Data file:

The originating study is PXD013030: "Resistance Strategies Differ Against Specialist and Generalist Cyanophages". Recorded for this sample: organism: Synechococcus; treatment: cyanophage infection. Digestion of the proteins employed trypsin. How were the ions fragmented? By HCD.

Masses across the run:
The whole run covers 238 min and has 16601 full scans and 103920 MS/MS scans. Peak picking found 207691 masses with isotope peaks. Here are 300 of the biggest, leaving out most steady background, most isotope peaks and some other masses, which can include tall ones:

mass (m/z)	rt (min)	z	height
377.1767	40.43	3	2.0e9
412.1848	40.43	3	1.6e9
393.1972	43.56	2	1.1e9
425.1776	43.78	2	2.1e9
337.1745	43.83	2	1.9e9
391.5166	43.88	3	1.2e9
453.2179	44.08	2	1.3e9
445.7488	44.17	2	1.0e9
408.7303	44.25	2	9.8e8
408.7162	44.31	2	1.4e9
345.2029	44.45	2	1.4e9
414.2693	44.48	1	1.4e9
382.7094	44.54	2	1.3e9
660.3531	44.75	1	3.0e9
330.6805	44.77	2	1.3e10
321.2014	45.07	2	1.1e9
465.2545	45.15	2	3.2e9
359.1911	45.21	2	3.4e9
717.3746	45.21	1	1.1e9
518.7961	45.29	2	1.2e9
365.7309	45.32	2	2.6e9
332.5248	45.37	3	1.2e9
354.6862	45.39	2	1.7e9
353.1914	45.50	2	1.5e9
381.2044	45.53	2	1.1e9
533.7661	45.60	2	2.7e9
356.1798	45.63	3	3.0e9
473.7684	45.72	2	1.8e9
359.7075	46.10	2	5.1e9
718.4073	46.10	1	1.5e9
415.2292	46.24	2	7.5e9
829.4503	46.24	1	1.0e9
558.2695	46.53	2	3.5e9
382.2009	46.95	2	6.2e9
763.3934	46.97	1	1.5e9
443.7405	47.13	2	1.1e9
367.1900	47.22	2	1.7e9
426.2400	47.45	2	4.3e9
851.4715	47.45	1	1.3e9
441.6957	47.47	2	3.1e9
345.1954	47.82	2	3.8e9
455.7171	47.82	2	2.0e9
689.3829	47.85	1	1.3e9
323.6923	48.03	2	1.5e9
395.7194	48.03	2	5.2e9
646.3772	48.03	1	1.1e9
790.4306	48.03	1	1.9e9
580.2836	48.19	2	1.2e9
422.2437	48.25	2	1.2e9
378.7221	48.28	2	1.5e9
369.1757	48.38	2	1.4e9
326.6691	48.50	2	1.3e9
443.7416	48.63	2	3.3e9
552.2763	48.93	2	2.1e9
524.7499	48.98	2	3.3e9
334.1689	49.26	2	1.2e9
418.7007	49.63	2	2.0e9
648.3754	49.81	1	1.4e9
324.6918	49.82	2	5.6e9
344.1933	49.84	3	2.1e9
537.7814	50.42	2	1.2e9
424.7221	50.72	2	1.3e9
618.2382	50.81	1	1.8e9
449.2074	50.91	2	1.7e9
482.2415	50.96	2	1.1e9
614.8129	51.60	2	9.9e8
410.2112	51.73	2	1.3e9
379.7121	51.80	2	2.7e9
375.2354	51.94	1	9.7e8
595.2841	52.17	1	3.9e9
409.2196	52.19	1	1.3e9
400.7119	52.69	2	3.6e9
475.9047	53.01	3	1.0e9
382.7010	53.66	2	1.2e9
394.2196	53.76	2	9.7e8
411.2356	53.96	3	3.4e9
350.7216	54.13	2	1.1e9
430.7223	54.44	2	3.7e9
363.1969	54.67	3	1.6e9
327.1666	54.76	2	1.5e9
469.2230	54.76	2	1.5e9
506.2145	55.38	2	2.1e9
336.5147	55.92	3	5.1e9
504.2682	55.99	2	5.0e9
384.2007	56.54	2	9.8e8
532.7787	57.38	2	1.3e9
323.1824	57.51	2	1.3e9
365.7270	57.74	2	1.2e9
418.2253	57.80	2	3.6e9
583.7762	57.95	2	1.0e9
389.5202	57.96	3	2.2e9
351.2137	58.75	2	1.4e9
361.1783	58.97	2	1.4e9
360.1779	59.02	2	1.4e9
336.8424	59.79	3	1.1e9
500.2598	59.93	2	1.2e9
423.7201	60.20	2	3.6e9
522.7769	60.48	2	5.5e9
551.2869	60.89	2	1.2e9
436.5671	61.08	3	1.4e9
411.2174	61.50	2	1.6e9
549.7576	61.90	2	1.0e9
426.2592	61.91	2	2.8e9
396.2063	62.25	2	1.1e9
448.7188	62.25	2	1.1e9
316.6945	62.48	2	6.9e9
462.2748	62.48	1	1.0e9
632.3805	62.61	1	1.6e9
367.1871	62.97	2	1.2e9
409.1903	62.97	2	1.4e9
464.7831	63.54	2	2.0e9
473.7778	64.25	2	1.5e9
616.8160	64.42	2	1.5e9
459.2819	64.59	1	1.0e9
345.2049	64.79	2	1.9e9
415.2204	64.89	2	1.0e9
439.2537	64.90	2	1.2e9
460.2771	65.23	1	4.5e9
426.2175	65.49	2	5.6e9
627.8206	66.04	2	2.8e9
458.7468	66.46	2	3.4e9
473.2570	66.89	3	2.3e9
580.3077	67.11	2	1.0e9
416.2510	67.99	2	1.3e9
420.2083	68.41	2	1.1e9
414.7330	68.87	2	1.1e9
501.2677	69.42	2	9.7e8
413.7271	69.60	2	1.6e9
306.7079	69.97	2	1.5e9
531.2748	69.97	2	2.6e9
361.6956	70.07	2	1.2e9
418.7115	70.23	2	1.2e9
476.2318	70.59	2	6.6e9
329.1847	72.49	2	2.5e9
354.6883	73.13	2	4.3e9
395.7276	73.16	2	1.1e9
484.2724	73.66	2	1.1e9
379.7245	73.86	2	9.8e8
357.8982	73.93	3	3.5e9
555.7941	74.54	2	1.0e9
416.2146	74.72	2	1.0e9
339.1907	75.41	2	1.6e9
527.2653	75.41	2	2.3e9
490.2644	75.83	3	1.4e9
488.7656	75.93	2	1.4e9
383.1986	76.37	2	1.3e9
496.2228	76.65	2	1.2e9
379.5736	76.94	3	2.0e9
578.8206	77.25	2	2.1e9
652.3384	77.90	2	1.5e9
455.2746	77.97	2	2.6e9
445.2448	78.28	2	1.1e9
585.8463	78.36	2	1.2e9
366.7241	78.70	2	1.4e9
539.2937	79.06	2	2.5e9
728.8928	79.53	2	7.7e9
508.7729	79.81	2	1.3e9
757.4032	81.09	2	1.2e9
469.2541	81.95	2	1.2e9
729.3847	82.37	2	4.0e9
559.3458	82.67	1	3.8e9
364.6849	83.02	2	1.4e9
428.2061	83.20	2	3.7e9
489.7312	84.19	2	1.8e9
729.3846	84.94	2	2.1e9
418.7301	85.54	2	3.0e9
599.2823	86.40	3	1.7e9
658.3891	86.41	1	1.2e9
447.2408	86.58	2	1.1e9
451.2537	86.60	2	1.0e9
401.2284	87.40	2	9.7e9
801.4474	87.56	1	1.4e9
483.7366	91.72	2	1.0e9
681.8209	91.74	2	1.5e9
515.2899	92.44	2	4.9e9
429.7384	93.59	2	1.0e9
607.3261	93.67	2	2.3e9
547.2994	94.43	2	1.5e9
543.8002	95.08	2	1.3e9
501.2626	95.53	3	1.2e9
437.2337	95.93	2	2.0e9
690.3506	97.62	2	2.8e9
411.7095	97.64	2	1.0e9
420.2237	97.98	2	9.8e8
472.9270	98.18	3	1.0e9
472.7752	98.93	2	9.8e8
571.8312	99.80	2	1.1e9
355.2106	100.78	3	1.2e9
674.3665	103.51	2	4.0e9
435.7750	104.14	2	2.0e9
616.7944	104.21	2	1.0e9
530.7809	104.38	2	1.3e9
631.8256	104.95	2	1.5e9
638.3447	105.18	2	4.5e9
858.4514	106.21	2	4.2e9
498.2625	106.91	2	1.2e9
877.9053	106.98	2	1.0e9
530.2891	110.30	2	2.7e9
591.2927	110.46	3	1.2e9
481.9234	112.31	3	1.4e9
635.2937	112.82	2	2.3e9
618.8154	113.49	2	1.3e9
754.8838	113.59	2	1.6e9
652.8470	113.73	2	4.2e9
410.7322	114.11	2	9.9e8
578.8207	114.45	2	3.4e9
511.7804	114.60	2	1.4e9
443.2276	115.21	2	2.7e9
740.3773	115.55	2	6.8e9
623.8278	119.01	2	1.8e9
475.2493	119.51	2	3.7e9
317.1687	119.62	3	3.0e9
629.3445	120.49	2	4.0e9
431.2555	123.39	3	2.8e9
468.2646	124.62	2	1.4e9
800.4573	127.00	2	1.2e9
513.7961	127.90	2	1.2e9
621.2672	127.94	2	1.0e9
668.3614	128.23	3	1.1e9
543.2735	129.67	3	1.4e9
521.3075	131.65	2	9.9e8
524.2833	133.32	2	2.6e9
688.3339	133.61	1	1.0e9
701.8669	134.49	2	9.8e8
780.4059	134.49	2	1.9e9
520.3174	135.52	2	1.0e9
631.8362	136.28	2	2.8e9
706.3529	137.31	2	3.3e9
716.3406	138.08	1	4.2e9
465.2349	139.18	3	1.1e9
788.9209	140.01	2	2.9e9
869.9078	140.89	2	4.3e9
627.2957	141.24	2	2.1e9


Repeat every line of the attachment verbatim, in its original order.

The originating study is PXD013030: "Resistance Strategies Differ Against Specialist and Generalist Cyanophages". Recorded for this sample: organism: Synechococcus; treatment: cyanophage infection. Digestion of the proteins employed trypsin. How were the ions fragmented? By HCD.

Masses across the run:
The whole run covers 238 min and has 16601 full scans and 103920 MS/MS scans. Peak picking found 207691 masses with isotope peaks. Here are 300 of the biggest, leaving out most steady background, most isotope peaks and some other masses, which can include tall ones:

mass (m/z)	rt (min)	z	height
377.1767	40.43	3	2.0e9
412.1848	40.43	3	1.6e9
393.1972	43.56	2	1.1e9
425.1776	43.78	2	2.1e9
337.1745	43.83	2	1.9e9
391.5166	43.88	3	1.2e9
453.2179	44.08	2	1.3e9
445.7488	44.17	2	1.0e9
408.7303	44.25	2	9.8e8
408.7162	44.31	2	1.4e9
345.2029	44.45	2	1.4e9
414.2693	44.48	1	1.4e9
382.7094	44.54	2	1.3e9
660.3531	44.75	1	3.0e9
330.6805	44.77	2	1.3e10
321.2014	45.07	2	1.1e9
465.2545	45.15	2	3.2e9
359.1911	45.21	2	3.4e9
717.3746	45.21	1	1.1e9
518.7961	45.29	2	1.2e9
365.7309	45.32	2	2.6e9
332.5248	45.37	3	1.2e9
354.6862	45.39	2	1.7e9
353.1914	45.50	2	1.5e9
381.2044	45.53	2	1.1e9
533.7661	45.60	2	2.7e9
356.1798	45.63	3	3.0e9
473.7684	45.72	2	1.8e9
359.7075	46.10	2	5.1e9
718.4073	46.10	1	1.5e9
415.2292	46.24	2	7.5e9
829.4503	46.24	1	1.0e9
558.2695	46.53	2	3.5e9
382.2009	46.95	2	6.2e9
763.3934	46.97	1	1.5e9
443.7405	47.13	2	1.1e9
367.1900	47.22	2	1.7e9
426.2400	47.45	2	4.3e9
851.4715	47.45	1	1.3e9
441.6957	47.47	2	3.1e9
345.1954	47.82	2	3.8e9
455.7171	47.82	2	2.0e9
689.3829	47.85	1	1.3e9
323.6923	48.03	2	1.5e9
395.7194	48.03	2	5.2e9
646.3772	48.03	1	1.1e9
790.4306	48.03	1	1.9e9
580.2836	48.19	2	1.2e9
422.2437	48.25	2	1.2e9
378.7221	48.28	2	1.5e9
369.1757	48.38	2	1.4e9
326.6691	48.50	2	1.3e9
443.7416	48.63	2	3.3e9
552.2763	48.93	2	2.1e9
524.7499	48.98	2	3.3e9
334.1689	49.26	2	1.2e9
418.7007	49.63	2	2.0e9
648.3754	49.81	1	1.4e9
324.6918	49.82	2	5.6e9
344.1933	49.84	3	2.1e9
537.7814	50.42	2	1.2e9
424.7221	50.72	2	1.3e9
618.2382	50.81	1	1.8e9
449.2074	50.91	2	1.7e9
482.2415	50.96	2	1.1e9
614.8129	51.60	2	9.9e8
410.2112	51.73	2	1.3e9
379.7121	51.80	2	2.7e9
375.2354	51.94	1	9.7e8
595.2841	52.17	1	3.9e9
409.2196	52.19	1	1.3e9
400.7119	52.69	2	3.6e9
475.9047	53.01	3	1.0e9
382.7010	53.66	2	1.2e9
394.2196	53.76	2	9.7e8
411.2356	53.96	3	3.4e9
350.7216	54.13	2	1.1e9
430.7223	54.44	2	3.7e9
363.1969	54.67	3	1.6e9
327.1666	54.76	2	1.5e9
469.2230	54.76	2	1.5e9
506.2145	55.38	2	2.1e9
336.5147	55.92	3	5.1e9
504.2682	55.99	2	5.0e9
384.2007	56.54	2	9.8e8
532.7787	57.38	2	1.3e9
323.1824	57.51	2	1.3e9
365.7270	57.74	2	1.2e9
418.2253	57.80	2	3.6e9
583.7762	57.95	2	1.0e9
389.5202	57.96	3	2.2e9
351.2137	58.75	2	1.4e9
361.1783	58.97	2	1.4e9
360.1779	59.02	2	1.4e9
336.8424	59.79	3	1.1e9
500.2598	59.93	2	1.2e9
423.7201	60.20	2	3.6e9
522.7769	60.48	2	5.5e9
551.2869	60.89	2	1.2e9
436.5671	61.08	3	1.4e9
411.2174	61.50	2	1.6e9
549.7576	61.90	2	1.0e9
426.2592	61.91	2	2.8e9
396.2063	62.25	2	1.1e9
448.7188	62.25	2	1.1e9
316.6945	62.48	2	6.9e9
462.2748	62.48	1	1.0e9
632.3805	62.61	1	1.6e9
367.1871	62.97	2	1.2e9
409.1903	62.97	2	1.4e9
464.7831	63.54	2	2.0e9
473.7778	64.25	2	1.5e9
616.8160	64.42	2	1.5e9
459.2819	64.59	1	1.0e9
345.2049	64.79	2	1.9e9
415.2204	64.89	2	1.0e9
439.2537	64.90	2	1.2e9
460.2771	65.23	1	4.5e9
426.2175	65.49	2	5.6e9
627.8206	66.04	2	2.8e9
458.7468	66.46	2	3.4e9
473.2570	66.89	3	2.3e9
580.3077	67.11	2	1.0e9
416.2510	67.99	2	1.3e9
420.2083	68.41	2	1.1e9
414.7330	68.87	2	1.1e9
501.2677	69.42	2	9.7e8
413.7271	69.60	2	1.6e9
306.7079	69.97	2	1.5e9
531.2748	69.97	2	2.6e9
361.6956	70.07	2	1.2e9
418.7115	70.23	2	1.2e9
476.2318	70.59	2	6.6e9
329.1847	72.49	2	2.5e9
354.6883	73.13	2	4.3e9
395.7276	73.16	2	1.1e9
484.2724	73.66	2	1.1e9
379.7245	73.86	2	9.8e8
357.8982	73.93	3	3.5e9
555.7941	74.54	2	1.0e9
416.2146	74.72	2	1.0e9
339.1907	75.41	2	1.6e9
527.2653	75.41	2	2.3e9
490.2644	75.83	3	1.4e9
488.7656	75.93	2	1.4e9
383.1986	76.37	2	1.3e9
496.2228	76.65	2	1.2e9
379.5736	76.94	3	2.0e9
578.8206	77.25	2	2.1e9
652.3384	77.90	2	1.5e9
455.2746	77.97	2	2.6e9
445.2448	78.28	2	1.1e9
585.8463	78.36	2	1.2e9
366.7241	78.70	2	1.4e9
539.2937	79.06	2	2.5e9
728.8928	79.53	2	7.7e9
508.7729	79.81	2	1.3e9
757.4032	81.09	2	1.2e9
469.2541	81.95	2	1.2e9
729.3847	82.37	2	4.0e9
559.3458	82.67	1	3.8e9
364.6849	83.02	2	1.4e9
428.2061	83.20	2	3.7e9
489.7312	84.19	2	1.8e9
729.3846	84.94	2	2.1e9
418.7301	85.54	2	3.0e9
599.2823	86.40	3	1.7e9
658.3891	86.41	1	1.2e9
447.2408	86.58	2	1.1e9
451.2537	86.60	2	1.0e9
401.2284	87.40	2	9.7e9
801.4474	87.56	1	1.4e9
483.7366	91.72	2	1.0e9
681.8209	91.74	2	1.5e9
515.2899	92.44	2	4.9e9
429.7384	93.59	2	1.0e9
607.3261	93.67	2	2.3e9
547.2994	94.43	2	1.5e9
543.8002	95.08	2	1.3e9
501.2626	95.53	3	1.2e9
437.2337	95.93	2	2.0e9
690.3506	97.62	2	2.8e9
411.7095	97.64	2	1.0e9
420.2237	97.98	2	9.8e8
472.9270	98.18	3	1.0e9
472.7752	98.93	2	9.8e8
571.8312	99.80	2	1.1e9
355.2106	100.78	3	1.2e9
674.3665	103.51	2	4.0e9
435.7750	104.14	2	2.0e9
616.7944	104.21	2	1.0e9
530.7809	104.38	2	1.3e9
631.8256	104.95	2	1.5e9
638.3447	105.18	2	4.5e9
858.4514	106.21	2	4.2e9
498.2625	106.91	2	1.2e9
877.9053	106.98	2	1.0e9
530.2891	110.30	2	2.7e9
591.2927	110.46	3	1.2e9
481.9234	112.31	3	1.4e9
635.2937	112.82	2	2.3e9
618.8154	113.49	2	1.3e9
754.8838	113.59	2	1.6e9
652.8470	113.73	2	4.2e9
410.7322	114.11	2	9.9e8
578.8207	114.45	2	3.4e9
511.7804	114.60	2	1.4e9
443.2276	115.21	2	2.7e9
740.3773	115.55	2	6.8e9
623.8278	119.01	2	1.8e9
475.2493	119.51	2	3.7e9
317.1687	119.62	3	3.0e9
629.3445	120.49	2	4.0e9
431.2555	123.39	3	2.8e9
468.2646	124.62	2	1.4e9
800.4573	127.00	2	1.2e9
513.7961	127.90	2	1.2e9
621.2672	127.94	2	1.0e9
668.3614	128.23	3	1.1e9
543.2735	129.67	3	1.4e9
521.3075	131.65	2	9.9e8
524.2833	133.32	2	2.6e9
688.3339	133.61	1	1.0e9
701.8669	134.49	2	9.8e8
780.4059	134.49	2	1.9e9
520.3174	135.52	2	1.0e9
631.8362	136.28	2	2.8e9
706.3529	137.31	2	3.3e9
716.3406	138.08	1	4.2e9
465.2349	139.18	3	1.1e9
788.9209	140.01	2	2.9e9
869.9078	140.89	2	4.3e9
627.2957	141.24	2	2.1e9